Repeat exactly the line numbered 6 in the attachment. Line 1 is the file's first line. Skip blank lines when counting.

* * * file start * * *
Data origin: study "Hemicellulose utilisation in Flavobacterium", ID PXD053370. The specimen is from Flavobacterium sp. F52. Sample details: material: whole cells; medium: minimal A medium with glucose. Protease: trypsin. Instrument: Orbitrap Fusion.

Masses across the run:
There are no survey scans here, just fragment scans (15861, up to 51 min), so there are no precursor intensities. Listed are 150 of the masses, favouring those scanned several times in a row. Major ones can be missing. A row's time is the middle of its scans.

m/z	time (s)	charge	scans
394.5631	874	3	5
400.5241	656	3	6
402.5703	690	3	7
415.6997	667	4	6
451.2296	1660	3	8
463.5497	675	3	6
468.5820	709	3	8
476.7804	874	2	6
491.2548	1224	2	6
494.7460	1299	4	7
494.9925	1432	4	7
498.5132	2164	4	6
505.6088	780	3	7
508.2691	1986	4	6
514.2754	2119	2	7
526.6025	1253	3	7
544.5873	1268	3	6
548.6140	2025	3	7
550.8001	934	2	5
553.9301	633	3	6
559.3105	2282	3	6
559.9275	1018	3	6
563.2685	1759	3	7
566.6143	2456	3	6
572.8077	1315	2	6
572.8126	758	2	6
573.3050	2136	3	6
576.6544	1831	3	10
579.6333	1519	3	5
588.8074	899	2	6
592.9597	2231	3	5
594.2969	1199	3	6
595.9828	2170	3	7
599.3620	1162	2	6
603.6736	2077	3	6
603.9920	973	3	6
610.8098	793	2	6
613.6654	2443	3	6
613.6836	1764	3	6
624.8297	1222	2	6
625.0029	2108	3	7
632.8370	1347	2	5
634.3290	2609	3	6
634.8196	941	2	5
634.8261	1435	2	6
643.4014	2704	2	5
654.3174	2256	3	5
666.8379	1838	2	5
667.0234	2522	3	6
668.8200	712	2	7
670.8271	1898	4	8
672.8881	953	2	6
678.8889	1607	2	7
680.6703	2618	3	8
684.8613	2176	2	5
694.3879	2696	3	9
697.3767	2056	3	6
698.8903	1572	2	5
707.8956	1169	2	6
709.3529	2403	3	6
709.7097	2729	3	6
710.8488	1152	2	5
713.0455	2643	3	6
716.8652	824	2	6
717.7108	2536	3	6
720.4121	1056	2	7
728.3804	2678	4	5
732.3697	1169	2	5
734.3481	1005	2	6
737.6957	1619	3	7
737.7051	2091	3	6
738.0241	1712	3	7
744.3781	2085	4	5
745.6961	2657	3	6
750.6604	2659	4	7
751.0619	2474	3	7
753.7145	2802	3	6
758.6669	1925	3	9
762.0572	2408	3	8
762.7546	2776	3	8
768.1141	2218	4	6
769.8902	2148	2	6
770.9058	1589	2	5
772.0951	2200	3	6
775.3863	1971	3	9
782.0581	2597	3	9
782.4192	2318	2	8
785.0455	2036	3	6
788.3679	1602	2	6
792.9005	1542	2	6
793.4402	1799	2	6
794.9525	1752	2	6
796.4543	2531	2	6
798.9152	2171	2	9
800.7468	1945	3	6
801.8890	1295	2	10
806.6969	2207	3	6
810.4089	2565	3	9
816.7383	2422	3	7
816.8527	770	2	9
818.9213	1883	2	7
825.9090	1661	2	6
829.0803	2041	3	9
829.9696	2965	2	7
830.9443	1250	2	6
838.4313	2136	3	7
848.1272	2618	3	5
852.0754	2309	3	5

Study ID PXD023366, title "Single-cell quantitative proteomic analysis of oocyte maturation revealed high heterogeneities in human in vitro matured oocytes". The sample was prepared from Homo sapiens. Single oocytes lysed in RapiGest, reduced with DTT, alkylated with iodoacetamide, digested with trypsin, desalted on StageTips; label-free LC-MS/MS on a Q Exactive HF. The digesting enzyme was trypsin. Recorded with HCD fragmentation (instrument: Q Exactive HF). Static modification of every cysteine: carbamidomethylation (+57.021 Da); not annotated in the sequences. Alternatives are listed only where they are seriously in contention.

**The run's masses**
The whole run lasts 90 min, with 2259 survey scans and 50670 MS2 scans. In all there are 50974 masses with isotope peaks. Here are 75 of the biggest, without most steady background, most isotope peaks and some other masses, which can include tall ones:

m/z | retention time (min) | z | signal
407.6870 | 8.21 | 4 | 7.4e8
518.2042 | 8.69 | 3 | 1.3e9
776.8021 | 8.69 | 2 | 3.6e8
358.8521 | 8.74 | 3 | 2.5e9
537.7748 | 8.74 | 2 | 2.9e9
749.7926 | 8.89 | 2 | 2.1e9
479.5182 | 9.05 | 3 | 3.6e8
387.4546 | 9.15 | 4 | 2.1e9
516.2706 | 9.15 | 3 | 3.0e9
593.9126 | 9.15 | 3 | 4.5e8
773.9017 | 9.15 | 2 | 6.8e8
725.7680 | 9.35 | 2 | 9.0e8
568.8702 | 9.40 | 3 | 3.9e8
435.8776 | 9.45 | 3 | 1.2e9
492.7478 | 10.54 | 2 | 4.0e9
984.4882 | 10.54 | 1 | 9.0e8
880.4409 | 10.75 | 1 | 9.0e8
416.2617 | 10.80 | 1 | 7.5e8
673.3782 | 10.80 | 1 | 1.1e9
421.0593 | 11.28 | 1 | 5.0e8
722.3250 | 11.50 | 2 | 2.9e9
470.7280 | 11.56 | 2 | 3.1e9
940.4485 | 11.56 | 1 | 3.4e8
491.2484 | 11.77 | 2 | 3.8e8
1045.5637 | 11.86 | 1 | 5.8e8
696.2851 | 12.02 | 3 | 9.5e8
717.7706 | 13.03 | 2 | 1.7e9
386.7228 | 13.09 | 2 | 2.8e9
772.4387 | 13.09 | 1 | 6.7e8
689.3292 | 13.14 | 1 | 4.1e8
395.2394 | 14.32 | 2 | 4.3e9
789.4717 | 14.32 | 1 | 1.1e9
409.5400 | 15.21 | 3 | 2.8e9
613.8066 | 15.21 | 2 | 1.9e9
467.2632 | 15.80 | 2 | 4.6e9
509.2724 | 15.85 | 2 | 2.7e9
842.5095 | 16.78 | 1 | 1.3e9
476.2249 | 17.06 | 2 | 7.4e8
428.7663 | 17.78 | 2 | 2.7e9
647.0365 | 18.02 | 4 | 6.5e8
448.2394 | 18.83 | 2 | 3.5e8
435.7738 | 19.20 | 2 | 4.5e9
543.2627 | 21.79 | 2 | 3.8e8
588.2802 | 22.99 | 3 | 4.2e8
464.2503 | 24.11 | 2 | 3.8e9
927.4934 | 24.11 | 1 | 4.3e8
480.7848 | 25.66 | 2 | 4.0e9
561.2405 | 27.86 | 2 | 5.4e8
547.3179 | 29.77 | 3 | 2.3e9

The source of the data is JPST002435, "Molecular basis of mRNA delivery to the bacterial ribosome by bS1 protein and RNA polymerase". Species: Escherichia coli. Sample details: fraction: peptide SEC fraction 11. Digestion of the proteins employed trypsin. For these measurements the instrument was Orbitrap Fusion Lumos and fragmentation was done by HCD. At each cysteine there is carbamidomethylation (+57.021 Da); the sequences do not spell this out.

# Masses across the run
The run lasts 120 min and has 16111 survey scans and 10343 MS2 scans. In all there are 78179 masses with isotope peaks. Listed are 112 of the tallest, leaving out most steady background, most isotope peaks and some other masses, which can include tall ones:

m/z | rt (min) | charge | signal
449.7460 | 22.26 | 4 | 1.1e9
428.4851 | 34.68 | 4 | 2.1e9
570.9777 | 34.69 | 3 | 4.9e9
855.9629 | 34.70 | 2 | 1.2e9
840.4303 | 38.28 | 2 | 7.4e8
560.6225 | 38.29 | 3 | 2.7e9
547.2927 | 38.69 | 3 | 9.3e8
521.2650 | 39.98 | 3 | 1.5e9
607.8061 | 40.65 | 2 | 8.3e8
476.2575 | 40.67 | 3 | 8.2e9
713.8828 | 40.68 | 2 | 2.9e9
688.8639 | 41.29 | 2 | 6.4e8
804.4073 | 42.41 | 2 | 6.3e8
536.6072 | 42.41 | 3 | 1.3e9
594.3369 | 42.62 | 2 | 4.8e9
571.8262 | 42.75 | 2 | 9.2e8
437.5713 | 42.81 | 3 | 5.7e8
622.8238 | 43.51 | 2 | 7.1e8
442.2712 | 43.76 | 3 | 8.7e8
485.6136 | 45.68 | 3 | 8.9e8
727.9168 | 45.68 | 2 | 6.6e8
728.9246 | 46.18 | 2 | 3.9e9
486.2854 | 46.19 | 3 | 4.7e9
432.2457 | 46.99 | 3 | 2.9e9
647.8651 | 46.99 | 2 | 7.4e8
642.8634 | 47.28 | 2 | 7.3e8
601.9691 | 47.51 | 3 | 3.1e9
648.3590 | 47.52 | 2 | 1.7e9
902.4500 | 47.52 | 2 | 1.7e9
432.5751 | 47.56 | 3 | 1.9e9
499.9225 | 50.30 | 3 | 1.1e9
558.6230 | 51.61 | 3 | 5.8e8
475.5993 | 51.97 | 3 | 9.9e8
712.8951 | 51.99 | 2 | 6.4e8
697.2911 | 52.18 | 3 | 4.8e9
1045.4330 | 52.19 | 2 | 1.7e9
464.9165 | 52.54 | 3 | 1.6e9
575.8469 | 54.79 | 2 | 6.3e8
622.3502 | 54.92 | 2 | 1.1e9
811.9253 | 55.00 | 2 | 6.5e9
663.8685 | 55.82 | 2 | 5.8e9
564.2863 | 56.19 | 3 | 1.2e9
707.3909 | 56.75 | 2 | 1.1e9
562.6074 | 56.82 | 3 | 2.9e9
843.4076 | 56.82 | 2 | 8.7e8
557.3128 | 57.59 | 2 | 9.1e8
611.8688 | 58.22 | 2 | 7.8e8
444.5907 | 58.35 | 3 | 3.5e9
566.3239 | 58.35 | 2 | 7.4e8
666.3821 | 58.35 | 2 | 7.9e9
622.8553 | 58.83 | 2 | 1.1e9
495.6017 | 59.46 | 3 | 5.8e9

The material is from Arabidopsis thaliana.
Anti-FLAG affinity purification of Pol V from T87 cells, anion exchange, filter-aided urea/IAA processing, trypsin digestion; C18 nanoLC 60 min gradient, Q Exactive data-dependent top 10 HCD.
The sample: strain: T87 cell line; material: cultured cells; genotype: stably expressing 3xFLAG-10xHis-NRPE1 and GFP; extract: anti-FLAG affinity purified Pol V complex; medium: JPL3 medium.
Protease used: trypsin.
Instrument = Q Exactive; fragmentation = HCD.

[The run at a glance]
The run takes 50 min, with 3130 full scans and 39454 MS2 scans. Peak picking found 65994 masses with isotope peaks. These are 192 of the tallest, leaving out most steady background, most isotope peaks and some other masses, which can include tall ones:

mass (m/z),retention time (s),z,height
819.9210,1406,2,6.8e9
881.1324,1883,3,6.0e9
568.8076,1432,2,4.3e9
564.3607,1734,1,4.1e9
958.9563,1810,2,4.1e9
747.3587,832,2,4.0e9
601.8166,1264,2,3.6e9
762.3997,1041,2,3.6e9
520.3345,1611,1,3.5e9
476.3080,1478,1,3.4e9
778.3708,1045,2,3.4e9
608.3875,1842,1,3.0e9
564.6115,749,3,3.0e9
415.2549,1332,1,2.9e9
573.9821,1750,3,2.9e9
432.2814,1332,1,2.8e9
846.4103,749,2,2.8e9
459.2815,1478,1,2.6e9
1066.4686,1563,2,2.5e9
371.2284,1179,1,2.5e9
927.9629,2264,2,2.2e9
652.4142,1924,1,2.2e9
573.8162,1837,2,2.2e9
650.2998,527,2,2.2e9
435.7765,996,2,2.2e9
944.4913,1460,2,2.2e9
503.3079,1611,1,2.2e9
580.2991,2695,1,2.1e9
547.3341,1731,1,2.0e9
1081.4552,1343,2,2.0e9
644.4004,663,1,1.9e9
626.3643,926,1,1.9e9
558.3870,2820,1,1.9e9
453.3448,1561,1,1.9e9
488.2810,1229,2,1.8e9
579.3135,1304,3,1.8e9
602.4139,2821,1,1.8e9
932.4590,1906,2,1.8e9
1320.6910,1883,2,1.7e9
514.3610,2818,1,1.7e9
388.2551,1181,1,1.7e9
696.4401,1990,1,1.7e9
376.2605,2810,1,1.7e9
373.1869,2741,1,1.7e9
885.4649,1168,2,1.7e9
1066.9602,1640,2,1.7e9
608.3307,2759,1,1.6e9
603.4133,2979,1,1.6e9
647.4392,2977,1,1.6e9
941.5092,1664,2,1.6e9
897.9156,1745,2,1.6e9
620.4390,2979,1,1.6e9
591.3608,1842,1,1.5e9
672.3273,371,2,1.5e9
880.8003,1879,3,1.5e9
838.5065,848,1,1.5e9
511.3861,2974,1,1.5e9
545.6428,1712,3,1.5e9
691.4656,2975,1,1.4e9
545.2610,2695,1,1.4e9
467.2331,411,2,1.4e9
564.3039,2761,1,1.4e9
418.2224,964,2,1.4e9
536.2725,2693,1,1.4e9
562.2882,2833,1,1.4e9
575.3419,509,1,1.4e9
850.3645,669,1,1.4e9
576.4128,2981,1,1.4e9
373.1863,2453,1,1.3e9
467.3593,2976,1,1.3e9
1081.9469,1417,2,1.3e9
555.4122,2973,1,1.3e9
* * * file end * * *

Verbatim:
400.5241	656	3	6